New analysis also shows Maine stands to lose $70,750,000 in additional economic activity each month without payments to parents.
Friday is the first anniversary of the American Rescue Plan (ARPA). ARPA provided vital aid to communities at the height of the pandemic, including expanded unemployment benefits, additional health coverage and housing assistance, educational funding, and help for local and state governments to provide additional services and keep functioning. In Maine, ARPA brought in $4.6 billion in federal support.
The expanded monthly Child Tax Credit has been one of ARPA’s most successful and popular programs, providing flexibility to parents to buy food, make rent, afford child care, and other routine but essential family expenses. It dramatically lowered the number of U.S. children living in poverty. And in Maine, the expanded monthly CTC put up to $3,600 more a year, per child, into the hands of nearly every family with children and brought more than an estimated $435 million to Maine families.
But now, with Congress’ failure to enact a policy that would make those payments permanent, a new analysis from the Economic Security Project finds that 8,000 Maine children living in poverty before ARPA will be in the same dire situation they were in before.
Roxy Kai (she/they) and her husband live with her nine-year-old daughter in Woodstock, and Roxy has a chronic health condition that sometimes makes it impossible for her to work.
“These expanded payments have meant my family and other poor families had a layer of protection against homelessness, or hunger, or any of the other terrible things that can happen when you’re just barely holding on and some new expense comes up. We had this moment of being able to breathe, and losing that frankly has been a slap in the face. And the fact that this is happening because Congress can’t pass anything has made it so much worse.”
The CTC didn’t just help parents – it also brought tens of billions of dollars into local economies even as the COVID-19 pandemic was devastating them.
Sarah Austin, the director of policy and research at the Maine Center for Economic Policy said, “The CTC expansion benefited 90% of Maine families and cut child poverty nearly in half – and the ripple effect made our economy stronger by increasing spending in local economies and supporting jobs as families use the money to purchase food, pay bills, and cover school and childcare expenses.” Unless the CTC is reinstated, Maine could lose over $70 million in additional economic activity every month, the Economic Security Project finds. “And significant numbers of families experiencing poverty stand to lose out. No matter who we are and where we’re from, we all believe in giving kids their best start, and the expanded monthly CTC payments have been one of the most effective means in fighting child poverty in a generation. Opportunities for more Maine kids to grow up with stability and security should not be temporary. We urge Maine’s federal delegation to reinstate the CTC expansion.”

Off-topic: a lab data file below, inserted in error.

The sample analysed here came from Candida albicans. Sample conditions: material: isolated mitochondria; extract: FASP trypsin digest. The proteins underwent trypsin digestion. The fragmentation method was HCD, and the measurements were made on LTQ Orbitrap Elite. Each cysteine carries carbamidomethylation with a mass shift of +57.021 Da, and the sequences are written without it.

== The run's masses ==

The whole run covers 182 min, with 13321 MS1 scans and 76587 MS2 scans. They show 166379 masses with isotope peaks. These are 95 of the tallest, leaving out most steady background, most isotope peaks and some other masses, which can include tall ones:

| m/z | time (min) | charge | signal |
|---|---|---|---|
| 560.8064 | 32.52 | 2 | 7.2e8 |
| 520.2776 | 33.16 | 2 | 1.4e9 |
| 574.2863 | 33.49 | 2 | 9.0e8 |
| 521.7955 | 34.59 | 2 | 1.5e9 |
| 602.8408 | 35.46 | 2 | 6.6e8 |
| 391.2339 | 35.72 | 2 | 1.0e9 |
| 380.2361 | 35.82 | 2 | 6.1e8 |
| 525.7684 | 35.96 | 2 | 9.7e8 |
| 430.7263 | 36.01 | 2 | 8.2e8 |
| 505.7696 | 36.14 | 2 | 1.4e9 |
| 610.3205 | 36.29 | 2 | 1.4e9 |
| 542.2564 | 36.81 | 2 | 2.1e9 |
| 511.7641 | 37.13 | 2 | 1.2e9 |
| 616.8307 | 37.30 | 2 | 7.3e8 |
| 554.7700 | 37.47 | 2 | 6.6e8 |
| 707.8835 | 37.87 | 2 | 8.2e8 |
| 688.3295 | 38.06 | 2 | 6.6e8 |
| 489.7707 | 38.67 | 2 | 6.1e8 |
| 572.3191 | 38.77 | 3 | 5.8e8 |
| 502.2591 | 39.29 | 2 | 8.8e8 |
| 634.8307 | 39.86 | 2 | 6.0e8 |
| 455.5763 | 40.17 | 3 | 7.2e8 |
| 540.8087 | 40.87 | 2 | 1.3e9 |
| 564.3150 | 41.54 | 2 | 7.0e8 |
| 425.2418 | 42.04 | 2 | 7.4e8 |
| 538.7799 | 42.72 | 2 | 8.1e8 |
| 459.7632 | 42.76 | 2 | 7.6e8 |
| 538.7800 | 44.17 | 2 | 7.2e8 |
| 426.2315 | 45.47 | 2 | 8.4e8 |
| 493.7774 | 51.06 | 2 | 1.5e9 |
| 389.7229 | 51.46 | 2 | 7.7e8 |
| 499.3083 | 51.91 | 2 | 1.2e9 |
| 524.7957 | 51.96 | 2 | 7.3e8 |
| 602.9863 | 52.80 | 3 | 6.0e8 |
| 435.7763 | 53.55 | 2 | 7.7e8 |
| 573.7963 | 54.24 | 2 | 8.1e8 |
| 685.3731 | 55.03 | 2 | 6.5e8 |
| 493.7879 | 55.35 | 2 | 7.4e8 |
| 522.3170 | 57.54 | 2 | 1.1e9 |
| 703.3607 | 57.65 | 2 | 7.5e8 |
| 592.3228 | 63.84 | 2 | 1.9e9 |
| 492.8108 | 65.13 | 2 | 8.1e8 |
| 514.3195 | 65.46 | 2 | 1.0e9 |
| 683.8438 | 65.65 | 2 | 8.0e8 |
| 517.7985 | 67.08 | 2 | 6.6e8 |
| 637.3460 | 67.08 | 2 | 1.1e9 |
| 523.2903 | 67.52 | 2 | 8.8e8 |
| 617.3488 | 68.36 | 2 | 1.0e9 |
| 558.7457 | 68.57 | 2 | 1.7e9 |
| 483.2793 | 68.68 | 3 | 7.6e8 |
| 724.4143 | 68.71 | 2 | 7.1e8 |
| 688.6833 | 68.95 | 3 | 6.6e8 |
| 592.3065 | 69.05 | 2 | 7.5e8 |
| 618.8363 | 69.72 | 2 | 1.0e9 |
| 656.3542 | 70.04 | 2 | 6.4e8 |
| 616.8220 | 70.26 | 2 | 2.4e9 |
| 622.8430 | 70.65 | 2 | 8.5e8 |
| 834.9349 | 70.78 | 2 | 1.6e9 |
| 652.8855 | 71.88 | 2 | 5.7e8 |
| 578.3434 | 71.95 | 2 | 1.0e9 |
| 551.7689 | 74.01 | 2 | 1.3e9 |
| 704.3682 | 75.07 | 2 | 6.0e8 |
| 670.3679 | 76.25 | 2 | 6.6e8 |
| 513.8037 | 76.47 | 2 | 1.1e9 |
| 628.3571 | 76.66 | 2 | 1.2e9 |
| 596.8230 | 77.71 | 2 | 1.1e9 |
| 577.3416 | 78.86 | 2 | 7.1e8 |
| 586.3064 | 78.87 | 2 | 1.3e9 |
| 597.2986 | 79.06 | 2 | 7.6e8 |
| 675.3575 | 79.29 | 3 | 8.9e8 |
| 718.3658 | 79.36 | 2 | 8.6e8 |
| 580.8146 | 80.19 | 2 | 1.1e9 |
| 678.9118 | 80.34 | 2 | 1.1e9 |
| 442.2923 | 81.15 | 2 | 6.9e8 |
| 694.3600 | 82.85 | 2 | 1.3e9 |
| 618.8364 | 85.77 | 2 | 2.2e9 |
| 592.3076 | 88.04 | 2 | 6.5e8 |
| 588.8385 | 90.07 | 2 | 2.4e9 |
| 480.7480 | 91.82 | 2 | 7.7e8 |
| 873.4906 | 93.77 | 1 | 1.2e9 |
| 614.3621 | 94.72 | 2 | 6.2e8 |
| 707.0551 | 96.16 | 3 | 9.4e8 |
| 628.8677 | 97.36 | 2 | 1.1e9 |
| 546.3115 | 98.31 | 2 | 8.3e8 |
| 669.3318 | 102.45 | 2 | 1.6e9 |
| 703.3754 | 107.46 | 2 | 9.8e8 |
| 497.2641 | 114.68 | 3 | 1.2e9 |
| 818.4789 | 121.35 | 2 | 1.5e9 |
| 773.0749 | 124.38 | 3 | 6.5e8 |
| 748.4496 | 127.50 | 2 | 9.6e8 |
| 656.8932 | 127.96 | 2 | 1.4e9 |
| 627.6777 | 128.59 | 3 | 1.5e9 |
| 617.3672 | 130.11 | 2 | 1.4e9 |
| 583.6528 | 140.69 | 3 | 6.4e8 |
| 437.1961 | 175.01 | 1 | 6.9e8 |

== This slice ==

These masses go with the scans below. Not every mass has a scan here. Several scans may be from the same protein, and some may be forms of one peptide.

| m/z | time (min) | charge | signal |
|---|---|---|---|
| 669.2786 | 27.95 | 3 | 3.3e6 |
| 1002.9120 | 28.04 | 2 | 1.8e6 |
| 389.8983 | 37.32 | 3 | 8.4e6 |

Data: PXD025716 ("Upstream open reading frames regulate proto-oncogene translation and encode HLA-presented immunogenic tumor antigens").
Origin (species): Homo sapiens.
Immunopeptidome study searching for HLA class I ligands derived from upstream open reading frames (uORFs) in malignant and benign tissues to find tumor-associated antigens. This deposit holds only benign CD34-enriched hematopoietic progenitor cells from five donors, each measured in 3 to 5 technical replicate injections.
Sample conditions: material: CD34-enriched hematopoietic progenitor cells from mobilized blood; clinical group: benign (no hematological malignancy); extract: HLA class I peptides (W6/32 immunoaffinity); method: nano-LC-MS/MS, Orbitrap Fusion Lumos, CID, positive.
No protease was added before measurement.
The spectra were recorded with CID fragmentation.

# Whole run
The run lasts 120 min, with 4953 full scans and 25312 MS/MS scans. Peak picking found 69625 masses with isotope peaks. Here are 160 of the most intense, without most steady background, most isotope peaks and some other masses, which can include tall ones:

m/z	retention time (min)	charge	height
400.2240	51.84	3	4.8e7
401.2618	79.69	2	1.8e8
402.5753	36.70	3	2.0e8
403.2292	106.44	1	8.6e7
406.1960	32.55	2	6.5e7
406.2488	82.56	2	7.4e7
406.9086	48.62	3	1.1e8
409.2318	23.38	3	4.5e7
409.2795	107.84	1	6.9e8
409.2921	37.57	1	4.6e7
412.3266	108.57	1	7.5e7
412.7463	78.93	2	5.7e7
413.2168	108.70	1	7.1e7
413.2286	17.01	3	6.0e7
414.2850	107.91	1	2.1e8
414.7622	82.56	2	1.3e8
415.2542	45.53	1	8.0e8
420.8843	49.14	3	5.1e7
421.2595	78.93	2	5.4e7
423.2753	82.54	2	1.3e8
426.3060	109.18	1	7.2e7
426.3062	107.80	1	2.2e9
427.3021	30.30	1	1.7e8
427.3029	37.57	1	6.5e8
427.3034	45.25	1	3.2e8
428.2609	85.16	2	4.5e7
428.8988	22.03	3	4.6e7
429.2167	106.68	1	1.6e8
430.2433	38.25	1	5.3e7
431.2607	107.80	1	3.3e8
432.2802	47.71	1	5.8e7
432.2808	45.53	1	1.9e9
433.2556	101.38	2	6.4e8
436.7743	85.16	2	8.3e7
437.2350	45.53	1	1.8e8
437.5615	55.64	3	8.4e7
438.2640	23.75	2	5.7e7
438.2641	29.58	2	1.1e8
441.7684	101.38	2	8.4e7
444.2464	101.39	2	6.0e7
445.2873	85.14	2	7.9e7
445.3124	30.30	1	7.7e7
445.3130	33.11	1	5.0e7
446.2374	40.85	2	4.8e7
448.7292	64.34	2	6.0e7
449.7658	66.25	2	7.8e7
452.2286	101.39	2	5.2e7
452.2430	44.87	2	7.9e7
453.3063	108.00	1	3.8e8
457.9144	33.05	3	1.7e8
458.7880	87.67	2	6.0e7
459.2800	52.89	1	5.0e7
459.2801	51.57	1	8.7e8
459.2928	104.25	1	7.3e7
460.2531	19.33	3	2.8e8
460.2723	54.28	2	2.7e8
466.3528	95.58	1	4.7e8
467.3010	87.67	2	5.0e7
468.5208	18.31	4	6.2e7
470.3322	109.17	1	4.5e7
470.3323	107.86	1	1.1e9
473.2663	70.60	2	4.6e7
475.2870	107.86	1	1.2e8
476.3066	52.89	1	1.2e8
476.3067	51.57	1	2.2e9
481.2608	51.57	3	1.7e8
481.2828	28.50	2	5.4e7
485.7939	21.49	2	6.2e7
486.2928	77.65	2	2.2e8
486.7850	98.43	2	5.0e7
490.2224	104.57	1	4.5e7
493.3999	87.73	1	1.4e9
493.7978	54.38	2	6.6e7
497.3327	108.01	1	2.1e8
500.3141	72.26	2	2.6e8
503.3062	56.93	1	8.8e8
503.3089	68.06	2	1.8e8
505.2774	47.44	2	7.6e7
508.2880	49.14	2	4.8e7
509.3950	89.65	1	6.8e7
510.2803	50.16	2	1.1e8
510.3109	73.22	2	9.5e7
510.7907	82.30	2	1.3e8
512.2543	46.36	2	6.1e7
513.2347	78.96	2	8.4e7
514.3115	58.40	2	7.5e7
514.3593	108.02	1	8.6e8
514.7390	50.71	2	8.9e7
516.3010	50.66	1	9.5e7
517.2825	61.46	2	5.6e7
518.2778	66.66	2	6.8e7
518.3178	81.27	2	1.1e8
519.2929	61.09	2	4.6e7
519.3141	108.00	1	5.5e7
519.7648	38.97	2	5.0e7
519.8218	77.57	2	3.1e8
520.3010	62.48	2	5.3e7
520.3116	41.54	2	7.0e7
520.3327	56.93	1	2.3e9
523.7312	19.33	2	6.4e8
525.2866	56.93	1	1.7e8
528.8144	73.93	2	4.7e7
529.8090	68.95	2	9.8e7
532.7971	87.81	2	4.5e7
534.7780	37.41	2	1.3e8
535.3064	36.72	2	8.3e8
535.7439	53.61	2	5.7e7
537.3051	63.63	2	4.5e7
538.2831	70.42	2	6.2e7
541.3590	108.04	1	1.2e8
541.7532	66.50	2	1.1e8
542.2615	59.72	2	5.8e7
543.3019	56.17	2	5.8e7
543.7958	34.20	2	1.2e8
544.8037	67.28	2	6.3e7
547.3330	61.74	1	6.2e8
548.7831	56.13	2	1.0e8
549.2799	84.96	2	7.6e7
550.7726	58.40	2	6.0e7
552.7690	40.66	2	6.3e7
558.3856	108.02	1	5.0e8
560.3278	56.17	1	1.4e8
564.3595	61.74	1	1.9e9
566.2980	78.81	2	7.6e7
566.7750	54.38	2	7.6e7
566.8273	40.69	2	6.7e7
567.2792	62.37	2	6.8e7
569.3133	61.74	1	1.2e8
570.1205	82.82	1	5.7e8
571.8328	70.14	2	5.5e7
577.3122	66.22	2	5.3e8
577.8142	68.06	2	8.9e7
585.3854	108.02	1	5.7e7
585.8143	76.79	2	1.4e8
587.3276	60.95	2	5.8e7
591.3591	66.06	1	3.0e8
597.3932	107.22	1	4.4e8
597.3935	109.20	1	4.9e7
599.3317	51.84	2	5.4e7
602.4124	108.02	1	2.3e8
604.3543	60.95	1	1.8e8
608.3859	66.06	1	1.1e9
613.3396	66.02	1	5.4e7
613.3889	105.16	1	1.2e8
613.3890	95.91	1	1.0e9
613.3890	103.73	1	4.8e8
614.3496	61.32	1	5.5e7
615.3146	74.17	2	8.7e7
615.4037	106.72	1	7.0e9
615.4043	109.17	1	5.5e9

In the first six weeks of expanded CTC payments, the number of adults living with children reporting that their household didn’t have enough to eat fell by 3.3 million or nearly one-third.
Monthly expanded CTC payments were also helping to close the gap between white families and families of color, who have disproportionately borne the brunt of the pandemic.
Ann Danforth, a policy analyst with Maine Equal Justice added, “A year ago, Congress boosted thousands of Maine families out of poverty with effective, flexible, monthly child tax credit payments. By failing to find a compromise that would extend the enhanced CTC, they’ve cruelly returned those families and kids to the struggle, stress, hunger, and even homelessness that can accompany poverty. Low-income Maine families need the CTC to deal with rising energy costs, inflation, job market uncertainty, and continued child care disruption. We need Congress to act now.”
Any families who have not claimed their full child tax credit may get free, confidential help filing their taxes from Maine’s CA$H Coalition, at www.cashmaine.org.
Nora Flaherty-Stanford, Maine People’s Alliance: email@example.com, 207.370.8314
Dan D’Ippolito, Maine Center for Economic Policy: firstname.lastname@example.org, 207.620.1101
Alison Weiss, Maine Equal Justice: email@example.com, 207.232.0859